Monday, May 12, 2014

Enjoy classic Minnesota Northwoods setting on Babbitt trail

The Stony Spur Trail in Babbitt, Minn., is north of
Duluth and northeast of Virginia.

Stony Spur Trail segment
passes Dunka River, ponds

Families can day hike alongside a river in a classic Minnesota Northwoods setting on a section of the Stony Spur Trail.

The trail runs 23 miles from Babbitt to just south of Bear Island State Forest, but segments of it can be done as short hikes. A 2.2-mile round trip section near the Dunka River southeast of Babbitt is perfect for such a hike.

Evergreen-birch woods
April through late October marks the best time to walk the trail, which runs across sandy ground. The trail is flat and wide, though it may contain a few muddy spots after a hard rain.

To reach the trail, from Babbitt take Scott Road/County Highway 623 east of town. After Matilla Road, County Road 623 becomes Forest Route 112. A little more than a mile southeast of the Matilla junction and just west of the next road heading north, pull off to the north side of Scott Road. Park between the trail and the Dunka River.

The trail is the dirt path paralleling Scott Road; head southeast. Be careful crossing the dirt road as it’s very near the intersection.

For about 500 feet, the trail runs alongside Scott Road and the river, then it veers away from both into an evergreen and birch woods. The trail passes through wetlands and between five unnamed, intermittent ponds over the next 0.9 miles.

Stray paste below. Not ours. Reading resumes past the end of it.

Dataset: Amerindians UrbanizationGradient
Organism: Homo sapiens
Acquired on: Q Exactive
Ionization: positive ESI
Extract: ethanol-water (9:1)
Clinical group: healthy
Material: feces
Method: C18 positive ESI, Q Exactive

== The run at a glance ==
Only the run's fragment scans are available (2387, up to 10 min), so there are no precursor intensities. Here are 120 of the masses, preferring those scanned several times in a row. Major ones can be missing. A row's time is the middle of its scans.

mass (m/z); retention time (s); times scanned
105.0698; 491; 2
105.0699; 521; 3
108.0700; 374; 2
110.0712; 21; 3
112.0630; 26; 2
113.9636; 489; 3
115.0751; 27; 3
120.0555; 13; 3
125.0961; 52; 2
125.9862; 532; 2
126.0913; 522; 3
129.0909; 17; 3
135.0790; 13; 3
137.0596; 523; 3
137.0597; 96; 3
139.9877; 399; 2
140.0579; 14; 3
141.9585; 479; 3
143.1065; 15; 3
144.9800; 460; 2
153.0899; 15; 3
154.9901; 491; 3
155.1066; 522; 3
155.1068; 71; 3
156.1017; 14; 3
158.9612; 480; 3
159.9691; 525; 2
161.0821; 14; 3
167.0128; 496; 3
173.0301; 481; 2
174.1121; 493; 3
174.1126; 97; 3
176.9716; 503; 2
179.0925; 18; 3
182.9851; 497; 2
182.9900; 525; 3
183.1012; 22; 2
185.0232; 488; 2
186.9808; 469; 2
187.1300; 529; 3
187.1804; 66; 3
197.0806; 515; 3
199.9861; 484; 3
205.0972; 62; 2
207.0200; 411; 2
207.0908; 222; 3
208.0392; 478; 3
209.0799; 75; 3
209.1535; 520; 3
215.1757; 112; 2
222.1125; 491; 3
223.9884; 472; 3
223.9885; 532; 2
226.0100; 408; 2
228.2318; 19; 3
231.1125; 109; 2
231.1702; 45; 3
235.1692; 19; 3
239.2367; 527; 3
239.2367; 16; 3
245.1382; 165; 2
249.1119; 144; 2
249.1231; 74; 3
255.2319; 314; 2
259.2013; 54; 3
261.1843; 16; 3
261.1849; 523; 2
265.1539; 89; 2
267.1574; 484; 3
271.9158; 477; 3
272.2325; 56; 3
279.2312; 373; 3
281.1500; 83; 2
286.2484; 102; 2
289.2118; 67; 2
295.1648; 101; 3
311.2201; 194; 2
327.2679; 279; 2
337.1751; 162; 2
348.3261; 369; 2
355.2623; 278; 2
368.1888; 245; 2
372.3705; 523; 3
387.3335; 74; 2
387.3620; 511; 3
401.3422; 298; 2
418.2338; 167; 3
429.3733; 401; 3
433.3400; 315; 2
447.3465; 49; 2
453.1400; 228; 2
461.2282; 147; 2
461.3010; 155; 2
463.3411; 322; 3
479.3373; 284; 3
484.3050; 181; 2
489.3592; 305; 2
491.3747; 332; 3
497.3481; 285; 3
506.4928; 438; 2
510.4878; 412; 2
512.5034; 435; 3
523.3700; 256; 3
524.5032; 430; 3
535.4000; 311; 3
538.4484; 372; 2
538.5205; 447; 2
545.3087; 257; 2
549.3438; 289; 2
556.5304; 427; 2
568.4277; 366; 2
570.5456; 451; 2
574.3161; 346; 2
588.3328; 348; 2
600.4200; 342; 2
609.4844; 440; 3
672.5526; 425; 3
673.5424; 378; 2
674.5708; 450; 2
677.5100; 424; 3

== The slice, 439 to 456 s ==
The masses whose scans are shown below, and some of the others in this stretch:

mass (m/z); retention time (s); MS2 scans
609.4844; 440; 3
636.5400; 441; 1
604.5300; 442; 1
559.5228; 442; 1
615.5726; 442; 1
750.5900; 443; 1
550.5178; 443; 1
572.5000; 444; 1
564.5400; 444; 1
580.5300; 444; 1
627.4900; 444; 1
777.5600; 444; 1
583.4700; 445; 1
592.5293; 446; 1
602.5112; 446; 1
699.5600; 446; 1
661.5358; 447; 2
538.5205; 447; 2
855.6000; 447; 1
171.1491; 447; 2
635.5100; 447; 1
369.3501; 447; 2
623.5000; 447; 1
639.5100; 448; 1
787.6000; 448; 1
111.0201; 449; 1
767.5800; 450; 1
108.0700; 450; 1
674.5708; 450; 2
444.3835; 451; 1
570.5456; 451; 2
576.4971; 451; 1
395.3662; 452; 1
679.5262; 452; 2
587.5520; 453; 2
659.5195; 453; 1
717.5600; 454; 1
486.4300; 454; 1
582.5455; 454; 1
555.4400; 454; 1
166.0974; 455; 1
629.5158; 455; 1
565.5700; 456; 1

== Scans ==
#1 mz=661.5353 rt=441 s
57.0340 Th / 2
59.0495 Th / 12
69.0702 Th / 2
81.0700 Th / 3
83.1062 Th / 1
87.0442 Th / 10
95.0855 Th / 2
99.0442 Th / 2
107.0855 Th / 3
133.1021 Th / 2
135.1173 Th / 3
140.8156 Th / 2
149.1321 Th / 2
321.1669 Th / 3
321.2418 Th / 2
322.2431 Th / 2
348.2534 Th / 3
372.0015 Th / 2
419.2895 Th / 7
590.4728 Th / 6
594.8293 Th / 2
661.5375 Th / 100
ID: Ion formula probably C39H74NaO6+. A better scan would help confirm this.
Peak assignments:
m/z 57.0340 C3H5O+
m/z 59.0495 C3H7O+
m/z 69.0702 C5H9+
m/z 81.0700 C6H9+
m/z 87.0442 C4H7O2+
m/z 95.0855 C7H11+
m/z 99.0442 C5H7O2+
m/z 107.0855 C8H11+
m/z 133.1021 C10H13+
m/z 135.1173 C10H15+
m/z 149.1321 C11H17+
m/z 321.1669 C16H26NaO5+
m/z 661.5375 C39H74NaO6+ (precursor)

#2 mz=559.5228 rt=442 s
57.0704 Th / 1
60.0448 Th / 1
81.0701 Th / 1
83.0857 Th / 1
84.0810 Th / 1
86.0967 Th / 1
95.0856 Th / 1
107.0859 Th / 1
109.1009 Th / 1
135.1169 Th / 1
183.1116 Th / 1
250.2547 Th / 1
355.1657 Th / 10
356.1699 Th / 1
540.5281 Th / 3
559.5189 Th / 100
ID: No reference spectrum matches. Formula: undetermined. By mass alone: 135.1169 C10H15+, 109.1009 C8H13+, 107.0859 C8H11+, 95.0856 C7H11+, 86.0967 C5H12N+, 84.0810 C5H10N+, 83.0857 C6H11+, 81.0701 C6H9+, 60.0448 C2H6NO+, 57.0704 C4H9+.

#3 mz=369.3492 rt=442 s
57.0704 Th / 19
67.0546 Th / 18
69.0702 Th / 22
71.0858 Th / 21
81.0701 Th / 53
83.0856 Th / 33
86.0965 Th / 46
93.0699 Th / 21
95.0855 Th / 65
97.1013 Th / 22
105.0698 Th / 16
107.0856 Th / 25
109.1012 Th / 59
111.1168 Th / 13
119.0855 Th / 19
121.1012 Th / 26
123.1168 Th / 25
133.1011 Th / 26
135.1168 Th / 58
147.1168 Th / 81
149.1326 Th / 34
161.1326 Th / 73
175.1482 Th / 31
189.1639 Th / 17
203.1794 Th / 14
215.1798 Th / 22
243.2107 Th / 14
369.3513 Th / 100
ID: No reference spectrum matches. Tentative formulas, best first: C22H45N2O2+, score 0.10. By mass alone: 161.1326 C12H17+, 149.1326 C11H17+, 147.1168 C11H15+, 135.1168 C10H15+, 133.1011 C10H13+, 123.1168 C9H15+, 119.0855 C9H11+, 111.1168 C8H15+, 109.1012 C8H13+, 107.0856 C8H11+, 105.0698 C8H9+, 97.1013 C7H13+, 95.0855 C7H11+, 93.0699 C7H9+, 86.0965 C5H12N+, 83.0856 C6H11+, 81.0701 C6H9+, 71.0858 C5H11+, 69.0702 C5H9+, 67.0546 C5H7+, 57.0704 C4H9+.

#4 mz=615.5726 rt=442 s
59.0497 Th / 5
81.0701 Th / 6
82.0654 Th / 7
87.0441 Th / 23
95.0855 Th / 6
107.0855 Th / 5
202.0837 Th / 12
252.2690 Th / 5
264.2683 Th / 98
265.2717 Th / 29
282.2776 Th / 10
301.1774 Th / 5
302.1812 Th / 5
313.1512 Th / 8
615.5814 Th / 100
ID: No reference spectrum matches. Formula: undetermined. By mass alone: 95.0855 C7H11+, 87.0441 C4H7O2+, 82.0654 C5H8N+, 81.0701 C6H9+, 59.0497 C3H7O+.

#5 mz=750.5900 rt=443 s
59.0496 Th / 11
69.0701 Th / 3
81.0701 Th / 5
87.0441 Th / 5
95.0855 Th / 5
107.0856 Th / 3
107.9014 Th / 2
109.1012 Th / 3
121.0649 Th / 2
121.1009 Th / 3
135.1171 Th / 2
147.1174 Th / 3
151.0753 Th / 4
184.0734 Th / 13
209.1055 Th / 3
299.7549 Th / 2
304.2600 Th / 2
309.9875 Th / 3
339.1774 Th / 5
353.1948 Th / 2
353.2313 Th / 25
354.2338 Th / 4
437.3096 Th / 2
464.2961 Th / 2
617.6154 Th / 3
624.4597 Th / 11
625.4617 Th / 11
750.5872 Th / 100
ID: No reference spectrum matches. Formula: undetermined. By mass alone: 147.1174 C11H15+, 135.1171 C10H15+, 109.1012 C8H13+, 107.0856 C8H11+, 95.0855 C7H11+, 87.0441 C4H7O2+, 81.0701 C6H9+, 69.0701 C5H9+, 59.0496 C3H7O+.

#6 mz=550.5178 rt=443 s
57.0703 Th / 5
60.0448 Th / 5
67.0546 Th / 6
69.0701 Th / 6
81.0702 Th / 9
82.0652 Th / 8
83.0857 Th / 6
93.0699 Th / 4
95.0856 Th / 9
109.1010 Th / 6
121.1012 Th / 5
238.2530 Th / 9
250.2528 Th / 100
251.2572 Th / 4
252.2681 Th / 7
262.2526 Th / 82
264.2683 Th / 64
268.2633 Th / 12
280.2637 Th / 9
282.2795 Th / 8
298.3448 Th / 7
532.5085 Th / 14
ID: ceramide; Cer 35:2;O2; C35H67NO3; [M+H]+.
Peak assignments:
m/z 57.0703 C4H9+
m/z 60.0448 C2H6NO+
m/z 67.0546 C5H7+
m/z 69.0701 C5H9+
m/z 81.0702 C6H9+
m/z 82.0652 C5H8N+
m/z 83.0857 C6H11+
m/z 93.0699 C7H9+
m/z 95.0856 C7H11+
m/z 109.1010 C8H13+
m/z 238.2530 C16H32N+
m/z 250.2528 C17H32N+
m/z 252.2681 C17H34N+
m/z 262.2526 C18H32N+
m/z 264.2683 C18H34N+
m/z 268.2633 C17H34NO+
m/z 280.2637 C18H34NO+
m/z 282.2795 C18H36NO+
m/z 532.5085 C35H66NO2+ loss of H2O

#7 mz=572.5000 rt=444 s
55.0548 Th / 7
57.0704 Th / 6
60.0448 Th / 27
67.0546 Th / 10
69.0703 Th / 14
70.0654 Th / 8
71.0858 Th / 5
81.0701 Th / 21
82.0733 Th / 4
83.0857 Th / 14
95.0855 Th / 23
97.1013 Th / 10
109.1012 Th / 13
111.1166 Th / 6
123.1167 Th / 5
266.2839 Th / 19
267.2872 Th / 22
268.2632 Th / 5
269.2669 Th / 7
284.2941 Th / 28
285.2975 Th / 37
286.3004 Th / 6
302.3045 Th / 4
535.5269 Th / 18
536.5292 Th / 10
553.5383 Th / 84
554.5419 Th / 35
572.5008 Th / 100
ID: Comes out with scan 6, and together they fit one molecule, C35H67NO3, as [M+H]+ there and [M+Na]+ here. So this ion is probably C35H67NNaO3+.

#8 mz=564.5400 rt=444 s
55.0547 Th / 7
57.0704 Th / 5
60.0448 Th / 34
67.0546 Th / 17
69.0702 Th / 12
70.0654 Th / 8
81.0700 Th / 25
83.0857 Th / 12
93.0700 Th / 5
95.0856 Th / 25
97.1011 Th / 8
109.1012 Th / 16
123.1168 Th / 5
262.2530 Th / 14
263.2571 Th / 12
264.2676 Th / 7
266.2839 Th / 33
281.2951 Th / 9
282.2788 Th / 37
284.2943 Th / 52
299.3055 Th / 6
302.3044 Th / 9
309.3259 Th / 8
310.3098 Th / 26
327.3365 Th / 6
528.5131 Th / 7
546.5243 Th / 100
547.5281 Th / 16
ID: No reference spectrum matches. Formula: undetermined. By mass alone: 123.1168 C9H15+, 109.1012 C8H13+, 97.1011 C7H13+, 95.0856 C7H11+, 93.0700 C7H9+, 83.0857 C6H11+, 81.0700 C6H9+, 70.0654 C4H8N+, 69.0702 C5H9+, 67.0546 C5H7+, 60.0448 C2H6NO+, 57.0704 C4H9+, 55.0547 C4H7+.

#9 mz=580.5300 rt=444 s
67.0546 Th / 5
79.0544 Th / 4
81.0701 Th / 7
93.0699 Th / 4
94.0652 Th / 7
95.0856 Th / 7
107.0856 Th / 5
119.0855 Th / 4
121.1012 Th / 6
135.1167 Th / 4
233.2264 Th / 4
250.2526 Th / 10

Land of 10,000 Lakes
That five ponds are so close together is common this far north, where 10,000 years ago glaciers left behind chunks of ice whose weight depressed the land and then filled the basins with meltwater. Because of this ice age action, Minnesota is known as The Land of 10,000 Lakes.

To be a lake in Minnesota, the waterbody must be at least 10 acres in size and remain year around. Officially, Minnesota has 11,842 lakes.

A mile from your start, the trail and Dunka River remeet. A small waterway, several of its branches south of the trail in the Superior National Forest merge into one before reaching Birch Lake’s Dunka Bay which is north of the trail.

About 0.1 miles later, the trail reaches Scott Road/Forest Road 112. This marks a good spot to turn around.

The trail is maintained by the City of Babbitt and the Babbitt ATV/Snowmobile Club, so of-road vehicles use it as well during hiking season. Allow ATVs to pass by stepping to the trail’s edge. In addition, as you’re heading through wetlands, be sure to bring insect repellent, especially during spring and summer.

Read more about day hiking Northeast Minnesota in my Headin’ to the Cabin: Day Hiking Trails of Northeast Minnesota guidebook.